Canada’s phantom skills shortage and the TFW Program
Canada’s phantom skills shortage and the TFW Program This article is more than 9 years old

Canada’s phantom skills shortage and the TFW Program

A new report from Toronto Dominion Bank released Tuesday highlights an inconvenient fact for the Conservative government: there’s little evidence of a widespread skills and labour shortage in Canada. So why has the Temporary Foreign Worker Program, pitched by the Conservatives as a solution to Canada’s skills shortage, been growing steadily? Last year, 213,573 workers […]

A new report from Toronto Dominion Bank released Tuesday highlights an inconvenient fact for the Conservative government: there’s little evidence of a widespread skills and labour shortage in Canada.

So why has the Temporary Foreign Worker Program, pitched by the Conservatives as a solution to Canada’s skills shortage, been growing steadily? Last year, 213,573 workers were admitted into Canada – a big jump from 2000.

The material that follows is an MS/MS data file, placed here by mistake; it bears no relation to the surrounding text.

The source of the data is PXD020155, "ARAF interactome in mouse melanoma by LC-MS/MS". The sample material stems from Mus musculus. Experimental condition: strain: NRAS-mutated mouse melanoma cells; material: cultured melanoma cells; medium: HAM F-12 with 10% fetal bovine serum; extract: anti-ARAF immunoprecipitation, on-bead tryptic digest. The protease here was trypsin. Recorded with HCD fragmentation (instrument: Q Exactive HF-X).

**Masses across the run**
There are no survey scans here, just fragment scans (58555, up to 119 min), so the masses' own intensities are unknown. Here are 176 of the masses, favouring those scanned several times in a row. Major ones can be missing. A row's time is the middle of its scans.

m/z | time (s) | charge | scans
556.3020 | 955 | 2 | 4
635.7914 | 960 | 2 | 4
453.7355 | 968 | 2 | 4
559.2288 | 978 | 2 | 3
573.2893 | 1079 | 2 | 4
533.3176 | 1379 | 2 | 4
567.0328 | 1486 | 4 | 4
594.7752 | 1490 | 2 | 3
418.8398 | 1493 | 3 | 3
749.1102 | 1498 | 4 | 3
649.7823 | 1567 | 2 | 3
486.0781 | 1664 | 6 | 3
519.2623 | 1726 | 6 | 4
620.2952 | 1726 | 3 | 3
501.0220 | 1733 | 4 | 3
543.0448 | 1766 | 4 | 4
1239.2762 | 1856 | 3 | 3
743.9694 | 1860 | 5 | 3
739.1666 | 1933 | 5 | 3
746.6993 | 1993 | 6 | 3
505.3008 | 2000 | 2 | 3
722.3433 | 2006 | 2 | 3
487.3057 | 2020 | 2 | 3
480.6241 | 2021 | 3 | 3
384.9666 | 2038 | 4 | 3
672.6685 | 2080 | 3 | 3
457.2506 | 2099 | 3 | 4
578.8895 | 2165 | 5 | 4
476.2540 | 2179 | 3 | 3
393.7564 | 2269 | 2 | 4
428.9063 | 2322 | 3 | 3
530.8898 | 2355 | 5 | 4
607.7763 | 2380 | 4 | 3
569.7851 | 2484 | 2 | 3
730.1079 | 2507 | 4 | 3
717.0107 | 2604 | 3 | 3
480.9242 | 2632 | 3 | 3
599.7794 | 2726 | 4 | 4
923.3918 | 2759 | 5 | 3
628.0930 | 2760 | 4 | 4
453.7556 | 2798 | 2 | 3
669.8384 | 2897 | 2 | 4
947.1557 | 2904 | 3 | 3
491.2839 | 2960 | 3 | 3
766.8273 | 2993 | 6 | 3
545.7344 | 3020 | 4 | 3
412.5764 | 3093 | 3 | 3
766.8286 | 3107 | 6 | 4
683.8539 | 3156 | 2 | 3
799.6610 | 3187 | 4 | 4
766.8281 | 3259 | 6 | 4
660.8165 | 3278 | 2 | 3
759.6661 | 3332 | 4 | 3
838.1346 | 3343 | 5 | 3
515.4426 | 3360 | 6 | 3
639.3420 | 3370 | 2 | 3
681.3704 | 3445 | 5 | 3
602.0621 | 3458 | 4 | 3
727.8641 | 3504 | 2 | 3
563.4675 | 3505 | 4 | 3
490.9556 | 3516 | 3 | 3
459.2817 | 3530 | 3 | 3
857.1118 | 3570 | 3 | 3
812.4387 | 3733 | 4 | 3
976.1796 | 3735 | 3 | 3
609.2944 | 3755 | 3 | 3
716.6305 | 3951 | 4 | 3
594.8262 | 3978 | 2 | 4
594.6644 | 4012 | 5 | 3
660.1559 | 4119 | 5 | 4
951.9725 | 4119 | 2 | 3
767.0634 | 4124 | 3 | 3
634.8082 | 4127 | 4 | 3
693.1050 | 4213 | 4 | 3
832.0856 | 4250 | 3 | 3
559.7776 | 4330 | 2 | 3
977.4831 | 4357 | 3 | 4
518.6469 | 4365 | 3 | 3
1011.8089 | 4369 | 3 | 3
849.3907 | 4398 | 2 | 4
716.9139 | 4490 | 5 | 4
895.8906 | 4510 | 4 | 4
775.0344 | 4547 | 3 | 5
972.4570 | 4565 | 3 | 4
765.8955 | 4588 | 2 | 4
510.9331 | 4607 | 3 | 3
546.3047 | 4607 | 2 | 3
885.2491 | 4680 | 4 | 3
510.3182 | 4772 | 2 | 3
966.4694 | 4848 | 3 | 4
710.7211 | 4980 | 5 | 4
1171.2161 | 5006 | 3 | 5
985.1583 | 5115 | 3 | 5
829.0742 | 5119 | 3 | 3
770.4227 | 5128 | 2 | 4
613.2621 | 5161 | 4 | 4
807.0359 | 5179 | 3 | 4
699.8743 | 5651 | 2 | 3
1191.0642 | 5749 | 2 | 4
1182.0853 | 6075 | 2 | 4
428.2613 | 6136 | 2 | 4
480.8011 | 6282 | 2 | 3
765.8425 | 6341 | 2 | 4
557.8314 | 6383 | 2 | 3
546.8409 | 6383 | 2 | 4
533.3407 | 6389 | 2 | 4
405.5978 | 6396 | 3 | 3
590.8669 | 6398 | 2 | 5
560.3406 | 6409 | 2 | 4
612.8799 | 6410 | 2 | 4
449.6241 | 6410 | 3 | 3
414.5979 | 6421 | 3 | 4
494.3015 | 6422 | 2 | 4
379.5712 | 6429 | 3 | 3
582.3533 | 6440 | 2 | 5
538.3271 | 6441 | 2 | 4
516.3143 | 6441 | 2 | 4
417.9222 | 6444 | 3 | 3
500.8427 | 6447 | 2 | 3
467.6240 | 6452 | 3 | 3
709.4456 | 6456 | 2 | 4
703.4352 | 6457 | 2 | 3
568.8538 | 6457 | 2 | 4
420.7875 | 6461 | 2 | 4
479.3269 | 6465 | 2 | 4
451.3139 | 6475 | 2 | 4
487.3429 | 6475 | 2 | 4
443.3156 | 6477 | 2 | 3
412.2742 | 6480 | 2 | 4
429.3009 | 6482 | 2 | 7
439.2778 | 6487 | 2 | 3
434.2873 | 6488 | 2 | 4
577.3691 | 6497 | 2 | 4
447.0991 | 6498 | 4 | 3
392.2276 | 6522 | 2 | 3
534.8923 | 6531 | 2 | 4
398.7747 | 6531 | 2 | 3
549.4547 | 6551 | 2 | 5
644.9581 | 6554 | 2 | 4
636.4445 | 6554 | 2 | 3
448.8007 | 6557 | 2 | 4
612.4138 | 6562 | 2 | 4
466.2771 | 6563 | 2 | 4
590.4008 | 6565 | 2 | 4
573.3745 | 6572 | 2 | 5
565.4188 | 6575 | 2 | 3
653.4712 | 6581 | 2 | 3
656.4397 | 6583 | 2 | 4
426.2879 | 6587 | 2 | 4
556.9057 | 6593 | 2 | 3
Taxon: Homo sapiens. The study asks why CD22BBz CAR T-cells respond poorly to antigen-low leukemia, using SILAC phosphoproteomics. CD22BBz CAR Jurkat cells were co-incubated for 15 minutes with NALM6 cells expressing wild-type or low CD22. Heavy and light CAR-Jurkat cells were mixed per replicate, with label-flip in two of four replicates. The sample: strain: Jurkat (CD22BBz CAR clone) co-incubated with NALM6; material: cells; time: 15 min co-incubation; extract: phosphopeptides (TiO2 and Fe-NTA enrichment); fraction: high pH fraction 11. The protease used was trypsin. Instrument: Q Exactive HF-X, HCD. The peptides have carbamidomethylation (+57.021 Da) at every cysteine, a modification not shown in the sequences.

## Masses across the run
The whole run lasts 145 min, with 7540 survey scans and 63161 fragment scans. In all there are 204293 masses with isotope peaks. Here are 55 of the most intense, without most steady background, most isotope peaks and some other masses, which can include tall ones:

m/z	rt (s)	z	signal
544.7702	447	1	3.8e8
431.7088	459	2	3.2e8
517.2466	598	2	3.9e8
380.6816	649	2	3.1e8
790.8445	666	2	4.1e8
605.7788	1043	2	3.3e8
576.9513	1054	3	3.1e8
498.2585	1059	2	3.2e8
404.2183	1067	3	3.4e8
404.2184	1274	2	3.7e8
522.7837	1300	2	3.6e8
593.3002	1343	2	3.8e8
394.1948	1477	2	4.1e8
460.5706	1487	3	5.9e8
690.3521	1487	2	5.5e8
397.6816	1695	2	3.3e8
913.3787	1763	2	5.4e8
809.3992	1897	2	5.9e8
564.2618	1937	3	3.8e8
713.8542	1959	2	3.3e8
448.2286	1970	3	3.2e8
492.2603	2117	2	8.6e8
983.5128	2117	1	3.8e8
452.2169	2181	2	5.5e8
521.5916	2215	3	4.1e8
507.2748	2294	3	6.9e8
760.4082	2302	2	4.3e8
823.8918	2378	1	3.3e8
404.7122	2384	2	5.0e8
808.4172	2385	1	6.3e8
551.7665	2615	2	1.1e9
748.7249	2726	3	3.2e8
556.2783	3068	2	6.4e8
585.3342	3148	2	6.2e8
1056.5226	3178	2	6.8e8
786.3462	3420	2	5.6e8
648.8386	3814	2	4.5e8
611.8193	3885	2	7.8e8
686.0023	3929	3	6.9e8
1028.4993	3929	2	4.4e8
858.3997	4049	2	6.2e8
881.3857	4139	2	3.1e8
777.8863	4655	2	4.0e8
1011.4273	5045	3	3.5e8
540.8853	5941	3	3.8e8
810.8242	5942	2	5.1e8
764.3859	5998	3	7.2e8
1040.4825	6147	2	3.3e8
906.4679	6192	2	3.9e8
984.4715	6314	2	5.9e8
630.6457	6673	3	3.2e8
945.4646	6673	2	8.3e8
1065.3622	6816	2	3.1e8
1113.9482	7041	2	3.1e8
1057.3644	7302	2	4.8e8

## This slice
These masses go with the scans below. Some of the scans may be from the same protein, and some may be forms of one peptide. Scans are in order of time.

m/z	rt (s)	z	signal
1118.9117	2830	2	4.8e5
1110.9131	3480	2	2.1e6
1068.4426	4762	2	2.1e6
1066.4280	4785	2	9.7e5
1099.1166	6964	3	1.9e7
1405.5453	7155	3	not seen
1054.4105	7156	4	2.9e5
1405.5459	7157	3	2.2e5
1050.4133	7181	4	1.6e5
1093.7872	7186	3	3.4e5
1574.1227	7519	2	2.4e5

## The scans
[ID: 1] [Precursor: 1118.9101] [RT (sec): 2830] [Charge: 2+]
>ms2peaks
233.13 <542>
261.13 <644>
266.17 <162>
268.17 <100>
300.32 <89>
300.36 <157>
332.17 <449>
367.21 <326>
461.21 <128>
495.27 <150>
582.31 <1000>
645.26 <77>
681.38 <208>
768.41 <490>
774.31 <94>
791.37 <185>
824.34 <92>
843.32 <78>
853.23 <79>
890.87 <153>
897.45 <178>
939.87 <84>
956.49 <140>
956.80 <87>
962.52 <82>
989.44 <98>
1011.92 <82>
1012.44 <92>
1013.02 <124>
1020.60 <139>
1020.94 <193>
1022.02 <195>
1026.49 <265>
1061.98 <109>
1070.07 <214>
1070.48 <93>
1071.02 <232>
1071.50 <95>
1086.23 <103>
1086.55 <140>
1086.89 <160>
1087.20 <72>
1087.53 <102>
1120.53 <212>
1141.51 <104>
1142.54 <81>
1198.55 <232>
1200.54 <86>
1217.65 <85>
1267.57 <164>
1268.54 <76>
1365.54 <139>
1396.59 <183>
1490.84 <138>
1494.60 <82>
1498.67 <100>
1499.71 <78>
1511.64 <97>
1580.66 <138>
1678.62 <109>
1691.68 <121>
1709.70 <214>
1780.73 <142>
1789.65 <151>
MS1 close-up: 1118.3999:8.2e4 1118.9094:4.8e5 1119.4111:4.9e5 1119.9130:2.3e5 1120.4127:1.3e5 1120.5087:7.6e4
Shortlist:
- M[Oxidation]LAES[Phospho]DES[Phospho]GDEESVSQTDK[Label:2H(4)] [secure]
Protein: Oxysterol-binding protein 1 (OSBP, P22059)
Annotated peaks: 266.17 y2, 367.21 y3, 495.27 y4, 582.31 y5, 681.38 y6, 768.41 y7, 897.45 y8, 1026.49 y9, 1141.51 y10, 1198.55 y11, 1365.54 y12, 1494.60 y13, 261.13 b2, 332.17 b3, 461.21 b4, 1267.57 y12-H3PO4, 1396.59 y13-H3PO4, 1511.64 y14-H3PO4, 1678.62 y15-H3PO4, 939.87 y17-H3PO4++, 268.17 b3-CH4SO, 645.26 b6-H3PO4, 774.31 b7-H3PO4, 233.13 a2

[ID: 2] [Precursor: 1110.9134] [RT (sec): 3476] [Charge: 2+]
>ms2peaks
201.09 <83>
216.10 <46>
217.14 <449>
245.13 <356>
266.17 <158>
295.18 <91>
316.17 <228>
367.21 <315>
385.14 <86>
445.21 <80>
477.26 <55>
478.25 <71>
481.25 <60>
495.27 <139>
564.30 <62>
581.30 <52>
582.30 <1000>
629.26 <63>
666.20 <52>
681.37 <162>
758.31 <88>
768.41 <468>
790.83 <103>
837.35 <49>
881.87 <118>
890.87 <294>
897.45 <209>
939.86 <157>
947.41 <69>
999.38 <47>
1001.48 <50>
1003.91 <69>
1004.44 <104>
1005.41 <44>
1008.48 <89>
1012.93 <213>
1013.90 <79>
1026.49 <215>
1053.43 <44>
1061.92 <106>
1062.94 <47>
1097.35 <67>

Behind the numbers is a story of abuse: companies displacing Canadian workers and replacing them with lower waged foreign workers, toiling away for below-market pay. It almost looks like there’s a push for a low-wage economy.

And despite changes announced earlier this year to require employers to provide greater proof that they’ve exhausted domestic alternatives, the Institute for Research on Public Policy released a report last week calling on the federal government to go further. Ottawa needs to cap the number of temporary workers permitted to work in Canada each year to prevent “excessive reliance,” the report says.

A week later, we get the TD report. How inconvenient for the Conservative government.

Photo: ChodHound. Used under a Creative Commons BY-SA 2.0 licence.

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